June 15, 2010

Interesting Questions about New Zealand Poets and Identity.

I recently finished writing a review for Todd Swift’s Eyewear of Twenty Contemporary New Zealand Poets: An Anthology edited by Andrew Johnston and Robyn Marsack. I thoroughly enjoyed reading the anthology and I sympathised with some of the problems that New Zealand poetry has faced, its literary tradition being like so many others, overshadowed by English Literature. Reading around the subject, I came across Eileen Duggan and I was interested to read her take on New Zealand’s situation. Duggan, talking about the reception of texts produced by New Zealanders, says: ‘The books are hallmarked as failures or successes before they reach us. Occasionally some daring Colonial wets a dissenting pen but in the majority of instances the overseas verdict is accepted’ (1994: 120). The devaluing of New Zealand literature is reflected by the poet Fiona Farrell, who comments that ‘There were no New Zealand poems in childhood’ (Farrell in Johnstone and Marsack 2009: 143).

To make matters worse, Nina Nola has described the New Zealand literary mainstream as ‘predominantly white, Anglo-Celtic, male New Zealand voices’ (2000: 204) One of the main tensions in New Zealand literature seems to be the binary between Māori writers and Pākehā writers (New Zealanders of European descent), though, as Nina Nola points out, not all of New Zealand’s cultural identities fit this binary:

The polarisation of debates between competing bicultural and multicultural ideologies in New Zealand in the 1990s is predicated on the dynamics of Maori sovereignty, and the success of reparations claims. In order to shift the balance of power in both the political and cultural spheres from the domain of British-descendent colonisers towards that of the tangata whenua, the nation’s energy seems to be directed towards one goal: a fully functioning biculturalism. Biculturalism is envisaged by policy makers as a partnership between the country’s first inhabitants – the first migrants, Maori – and Pakeha. The constitution of this group ‘Pakeha’ is open to debate; but it is highly pertinent to this study that European migrants from countries other than Britain, such as the Dalmatians and the Danes, do not in general feel that the term, or the bicultural partnering it describes, includes them. Other migrants such as Asians and Pacific Islanders … are still further removed from being represented in the bicultural mode. A prescriptive, rather than a descriptive definition, official biculturalism in New Zealand marginalizes the ethnic groups who do not see themselves represented under the umbrella term ‘Pakeha’, while at the same time presupposing a homogenous ‘British’ culture as the binary opposite to Maori. (Nola 2000: 207)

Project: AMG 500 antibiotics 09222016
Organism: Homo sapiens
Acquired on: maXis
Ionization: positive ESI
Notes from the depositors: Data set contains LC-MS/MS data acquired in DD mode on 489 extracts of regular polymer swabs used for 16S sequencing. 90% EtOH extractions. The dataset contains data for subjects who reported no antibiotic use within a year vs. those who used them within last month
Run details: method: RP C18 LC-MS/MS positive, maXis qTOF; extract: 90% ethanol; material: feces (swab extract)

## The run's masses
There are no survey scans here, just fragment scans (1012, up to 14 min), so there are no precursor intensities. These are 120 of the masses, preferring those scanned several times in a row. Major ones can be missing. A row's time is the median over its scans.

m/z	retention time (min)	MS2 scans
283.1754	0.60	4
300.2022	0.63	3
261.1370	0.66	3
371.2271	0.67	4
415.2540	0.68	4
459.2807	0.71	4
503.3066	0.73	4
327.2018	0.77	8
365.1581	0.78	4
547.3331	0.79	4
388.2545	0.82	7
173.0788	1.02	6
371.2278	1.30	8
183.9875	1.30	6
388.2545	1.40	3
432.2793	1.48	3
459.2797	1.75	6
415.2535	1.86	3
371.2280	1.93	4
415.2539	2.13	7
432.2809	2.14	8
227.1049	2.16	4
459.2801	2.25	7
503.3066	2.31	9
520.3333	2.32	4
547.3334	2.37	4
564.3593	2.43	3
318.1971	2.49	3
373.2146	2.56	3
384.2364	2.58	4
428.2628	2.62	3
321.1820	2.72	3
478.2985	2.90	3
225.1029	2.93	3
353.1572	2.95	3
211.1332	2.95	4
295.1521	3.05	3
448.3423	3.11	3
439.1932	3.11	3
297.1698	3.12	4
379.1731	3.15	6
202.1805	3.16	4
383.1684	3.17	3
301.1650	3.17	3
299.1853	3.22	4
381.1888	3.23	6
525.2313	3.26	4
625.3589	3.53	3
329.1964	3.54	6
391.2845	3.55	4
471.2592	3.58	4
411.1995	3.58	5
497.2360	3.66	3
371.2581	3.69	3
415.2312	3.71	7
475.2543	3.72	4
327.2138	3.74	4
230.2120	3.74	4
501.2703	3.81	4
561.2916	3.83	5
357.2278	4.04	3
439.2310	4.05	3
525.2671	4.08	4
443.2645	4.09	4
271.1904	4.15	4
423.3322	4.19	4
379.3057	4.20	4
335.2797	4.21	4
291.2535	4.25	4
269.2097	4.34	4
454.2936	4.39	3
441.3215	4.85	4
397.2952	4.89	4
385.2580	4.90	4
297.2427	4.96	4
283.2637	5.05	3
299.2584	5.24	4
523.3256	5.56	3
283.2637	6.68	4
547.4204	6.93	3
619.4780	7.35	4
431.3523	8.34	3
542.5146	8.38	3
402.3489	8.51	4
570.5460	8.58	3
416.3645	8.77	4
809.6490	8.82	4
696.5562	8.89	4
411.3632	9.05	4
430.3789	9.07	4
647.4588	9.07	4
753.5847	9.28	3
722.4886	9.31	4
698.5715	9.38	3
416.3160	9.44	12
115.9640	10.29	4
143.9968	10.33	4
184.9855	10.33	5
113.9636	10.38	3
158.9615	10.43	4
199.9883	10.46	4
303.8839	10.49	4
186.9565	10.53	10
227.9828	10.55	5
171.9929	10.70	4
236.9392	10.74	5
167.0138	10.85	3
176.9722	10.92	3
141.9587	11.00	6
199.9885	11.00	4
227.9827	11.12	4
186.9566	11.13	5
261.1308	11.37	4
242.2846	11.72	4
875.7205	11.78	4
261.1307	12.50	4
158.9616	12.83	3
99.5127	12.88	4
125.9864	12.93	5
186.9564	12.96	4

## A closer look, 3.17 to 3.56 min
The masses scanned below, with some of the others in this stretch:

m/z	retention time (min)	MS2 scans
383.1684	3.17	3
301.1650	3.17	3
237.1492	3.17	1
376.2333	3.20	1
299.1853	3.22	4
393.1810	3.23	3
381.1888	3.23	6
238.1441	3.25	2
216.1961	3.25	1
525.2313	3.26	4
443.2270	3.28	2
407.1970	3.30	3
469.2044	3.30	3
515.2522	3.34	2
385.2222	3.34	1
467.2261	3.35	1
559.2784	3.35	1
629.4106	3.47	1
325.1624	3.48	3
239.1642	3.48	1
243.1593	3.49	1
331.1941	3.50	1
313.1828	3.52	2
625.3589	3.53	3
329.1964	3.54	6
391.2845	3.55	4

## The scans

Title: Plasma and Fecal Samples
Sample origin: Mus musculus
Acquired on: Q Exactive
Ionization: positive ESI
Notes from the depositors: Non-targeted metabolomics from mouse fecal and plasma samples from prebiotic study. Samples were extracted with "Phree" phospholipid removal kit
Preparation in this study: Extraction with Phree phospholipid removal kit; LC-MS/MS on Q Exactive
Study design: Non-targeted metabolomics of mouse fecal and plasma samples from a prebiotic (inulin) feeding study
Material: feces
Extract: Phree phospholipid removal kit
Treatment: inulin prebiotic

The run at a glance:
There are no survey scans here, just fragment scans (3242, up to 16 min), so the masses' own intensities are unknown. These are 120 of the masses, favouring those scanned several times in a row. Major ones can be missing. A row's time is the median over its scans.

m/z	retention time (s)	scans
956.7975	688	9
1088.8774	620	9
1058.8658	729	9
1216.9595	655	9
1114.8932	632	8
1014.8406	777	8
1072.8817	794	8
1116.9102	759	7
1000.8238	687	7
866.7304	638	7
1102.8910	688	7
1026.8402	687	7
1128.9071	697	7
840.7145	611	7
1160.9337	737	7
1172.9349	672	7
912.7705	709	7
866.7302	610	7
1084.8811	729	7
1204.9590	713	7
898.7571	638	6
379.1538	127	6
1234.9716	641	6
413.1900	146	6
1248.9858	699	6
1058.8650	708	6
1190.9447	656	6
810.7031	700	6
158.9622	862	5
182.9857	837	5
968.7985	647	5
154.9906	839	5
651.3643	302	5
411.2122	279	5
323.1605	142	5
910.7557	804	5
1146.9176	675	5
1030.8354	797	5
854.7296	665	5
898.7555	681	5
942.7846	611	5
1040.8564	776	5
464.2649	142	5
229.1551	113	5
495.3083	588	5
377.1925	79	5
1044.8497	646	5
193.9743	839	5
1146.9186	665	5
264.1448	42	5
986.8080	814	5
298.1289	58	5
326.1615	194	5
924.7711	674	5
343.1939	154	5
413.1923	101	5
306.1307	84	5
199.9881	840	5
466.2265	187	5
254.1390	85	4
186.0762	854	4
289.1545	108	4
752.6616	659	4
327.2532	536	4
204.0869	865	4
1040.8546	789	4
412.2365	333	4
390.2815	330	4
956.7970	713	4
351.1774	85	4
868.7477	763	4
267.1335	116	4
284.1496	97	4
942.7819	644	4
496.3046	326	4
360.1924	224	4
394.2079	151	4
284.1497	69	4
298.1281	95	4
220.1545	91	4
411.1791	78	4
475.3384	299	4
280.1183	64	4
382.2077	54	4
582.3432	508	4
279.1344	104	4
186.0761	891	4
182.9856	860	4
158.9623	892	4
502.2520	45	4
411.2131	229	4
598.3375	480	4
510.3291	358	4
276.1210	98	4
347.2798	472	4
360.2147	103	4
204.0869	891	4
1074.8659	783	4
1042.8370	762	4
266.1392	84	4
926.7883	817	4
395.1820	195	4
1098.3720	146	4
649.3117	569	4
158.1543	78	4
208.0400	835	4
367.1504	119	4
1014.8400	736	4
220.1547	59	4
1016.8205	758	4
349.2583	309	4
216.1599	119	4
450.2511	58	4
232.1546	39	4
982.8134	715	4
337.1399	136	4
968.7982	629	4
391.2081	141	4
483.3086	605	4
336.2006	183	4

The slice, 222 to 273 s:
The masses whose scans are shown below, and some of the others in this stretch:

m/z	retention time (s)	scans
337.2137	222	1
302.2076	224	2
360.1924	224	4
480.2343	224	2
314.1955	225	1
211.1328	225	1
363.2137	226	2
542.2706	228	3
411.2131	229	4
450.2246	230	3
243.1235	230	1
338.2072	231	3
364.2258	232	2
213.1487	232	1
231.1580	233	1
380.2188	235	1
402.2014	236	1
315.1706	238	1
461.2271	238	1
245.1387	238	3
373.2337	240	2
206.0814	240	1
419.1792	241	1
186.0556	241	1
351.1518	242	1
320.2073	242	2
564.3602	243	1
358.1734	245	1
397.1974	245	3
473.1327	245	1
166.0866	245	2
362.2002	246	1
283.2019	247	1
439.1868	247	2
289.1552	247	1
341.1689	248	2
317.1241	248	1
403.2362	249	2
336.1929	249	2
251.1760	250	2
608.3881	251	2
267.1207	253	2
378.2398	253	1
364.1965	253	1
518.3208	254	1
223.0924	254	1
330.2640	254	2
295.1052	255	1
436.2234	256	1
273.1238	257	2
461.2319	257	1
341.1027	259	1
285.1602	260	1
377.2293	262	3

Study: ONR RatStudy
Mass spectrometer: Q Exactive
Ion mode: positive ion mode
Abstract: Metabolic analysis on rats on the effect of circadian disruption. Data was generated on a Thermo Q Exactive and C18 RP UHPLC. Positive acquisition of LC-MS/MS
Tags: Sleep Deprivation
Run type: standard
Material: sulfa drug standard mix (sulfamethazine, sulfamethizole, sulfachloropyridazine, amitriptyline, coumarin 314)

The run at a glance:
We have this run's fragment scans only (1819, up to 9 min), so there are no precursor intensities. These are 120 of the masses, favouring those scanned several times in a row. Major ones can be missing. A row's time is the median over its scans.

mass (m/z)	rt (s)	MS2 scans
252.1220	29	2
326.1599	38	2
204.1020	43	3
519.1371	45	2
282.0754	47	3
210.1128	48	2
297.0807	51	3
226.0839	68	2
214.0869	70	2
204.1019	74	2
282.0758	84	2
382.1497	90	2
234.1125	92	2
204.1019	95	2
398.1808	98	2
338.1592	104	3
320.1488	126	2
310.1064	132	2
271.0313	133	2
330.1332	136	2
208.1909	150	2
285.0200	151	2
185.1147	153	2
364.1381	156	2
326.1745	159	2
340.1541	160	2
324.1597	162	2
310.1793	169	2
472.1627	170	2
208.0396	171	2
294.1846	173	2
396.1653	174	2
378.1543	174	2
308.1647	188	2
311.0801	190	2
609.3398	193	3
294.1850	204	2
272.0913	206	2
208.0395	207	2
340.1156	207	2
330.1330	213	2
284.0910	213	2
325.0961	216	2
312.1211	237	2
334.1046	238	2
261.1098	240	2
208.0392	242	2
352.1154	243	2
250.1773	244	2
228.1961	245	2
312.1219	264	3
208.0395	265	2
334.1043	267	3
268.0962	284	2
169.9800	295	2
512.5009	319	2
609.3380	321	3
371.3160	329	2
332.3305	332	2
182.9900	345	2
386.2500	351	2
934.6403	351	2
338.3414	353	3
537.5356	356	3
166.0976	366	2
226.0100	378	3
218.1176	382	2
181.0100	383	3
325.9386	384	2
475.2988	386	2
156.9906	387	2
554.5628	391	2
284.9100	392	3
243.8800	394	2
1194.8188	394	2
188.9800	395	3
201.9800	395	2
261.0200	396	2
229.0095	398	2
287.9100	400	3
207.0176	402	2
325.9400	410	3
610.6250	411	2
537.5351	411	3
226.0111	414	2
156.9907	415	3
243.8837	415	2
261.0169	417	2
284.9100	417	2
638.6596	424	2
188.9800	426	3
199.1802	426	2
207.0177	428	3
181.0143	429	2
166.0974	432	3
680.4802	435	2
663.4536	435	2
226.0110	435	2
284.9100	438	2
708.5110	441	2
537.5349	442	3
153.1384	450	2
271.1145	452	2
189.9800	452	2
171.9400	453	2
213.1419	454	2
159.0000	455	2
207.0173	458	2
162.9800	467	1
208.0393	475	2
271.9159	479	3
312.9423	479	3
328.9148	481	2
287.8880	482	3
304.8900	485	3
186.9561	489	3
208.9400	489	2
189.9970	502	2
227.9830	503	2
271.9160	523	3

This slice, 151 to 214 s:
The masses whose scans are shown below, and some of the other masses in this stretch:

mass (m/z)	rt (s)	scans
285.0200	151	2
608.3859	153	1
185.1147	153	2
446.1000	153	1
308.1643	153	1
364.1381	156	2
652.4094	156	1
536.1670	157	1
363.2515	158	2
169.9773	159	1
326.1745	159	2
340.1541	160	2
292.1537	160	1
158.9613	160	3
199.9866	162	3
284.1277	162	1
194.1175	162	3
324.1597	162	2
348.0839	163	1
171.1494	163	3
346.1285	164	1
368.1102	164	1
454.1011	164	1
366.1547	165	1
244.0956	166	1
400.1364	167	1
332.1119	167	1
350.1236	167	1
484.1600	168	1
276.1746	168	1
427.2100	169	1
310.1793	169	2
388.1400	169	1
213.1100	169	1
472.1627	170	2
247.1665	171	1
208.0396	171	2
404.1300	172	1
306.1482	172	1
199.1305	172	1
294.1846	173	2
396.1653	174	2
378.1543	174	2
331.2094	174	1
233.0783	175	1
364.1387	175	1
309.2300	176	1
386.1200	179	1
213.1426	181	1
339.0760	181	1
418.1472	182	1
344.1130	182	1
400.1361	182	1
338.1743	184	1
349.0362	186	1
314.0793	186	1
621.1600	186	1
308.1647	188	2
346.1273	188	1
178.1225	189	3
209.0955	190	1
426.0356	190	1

Duggan, Eileen (1994) ‘New Zealand Poetry’, Selected Poems, Wellington: Victoria University Press, 120-121.
Johnstone, Andrew and Robyn Marsack (eds) (2009) Twenty Contemporary New Zealand Poets: An Anthology, Manchester: Carcanet.
Nola, Nina (2000)‘Exploring Disallowed Territory: Introducing the multicultural subject into New Zealand literature’ in John Docker and Gerhard Fischer (eds) Race, Colour and Identity in Australia and New Zealand, Sydney: UNSW Press, p. 203-217.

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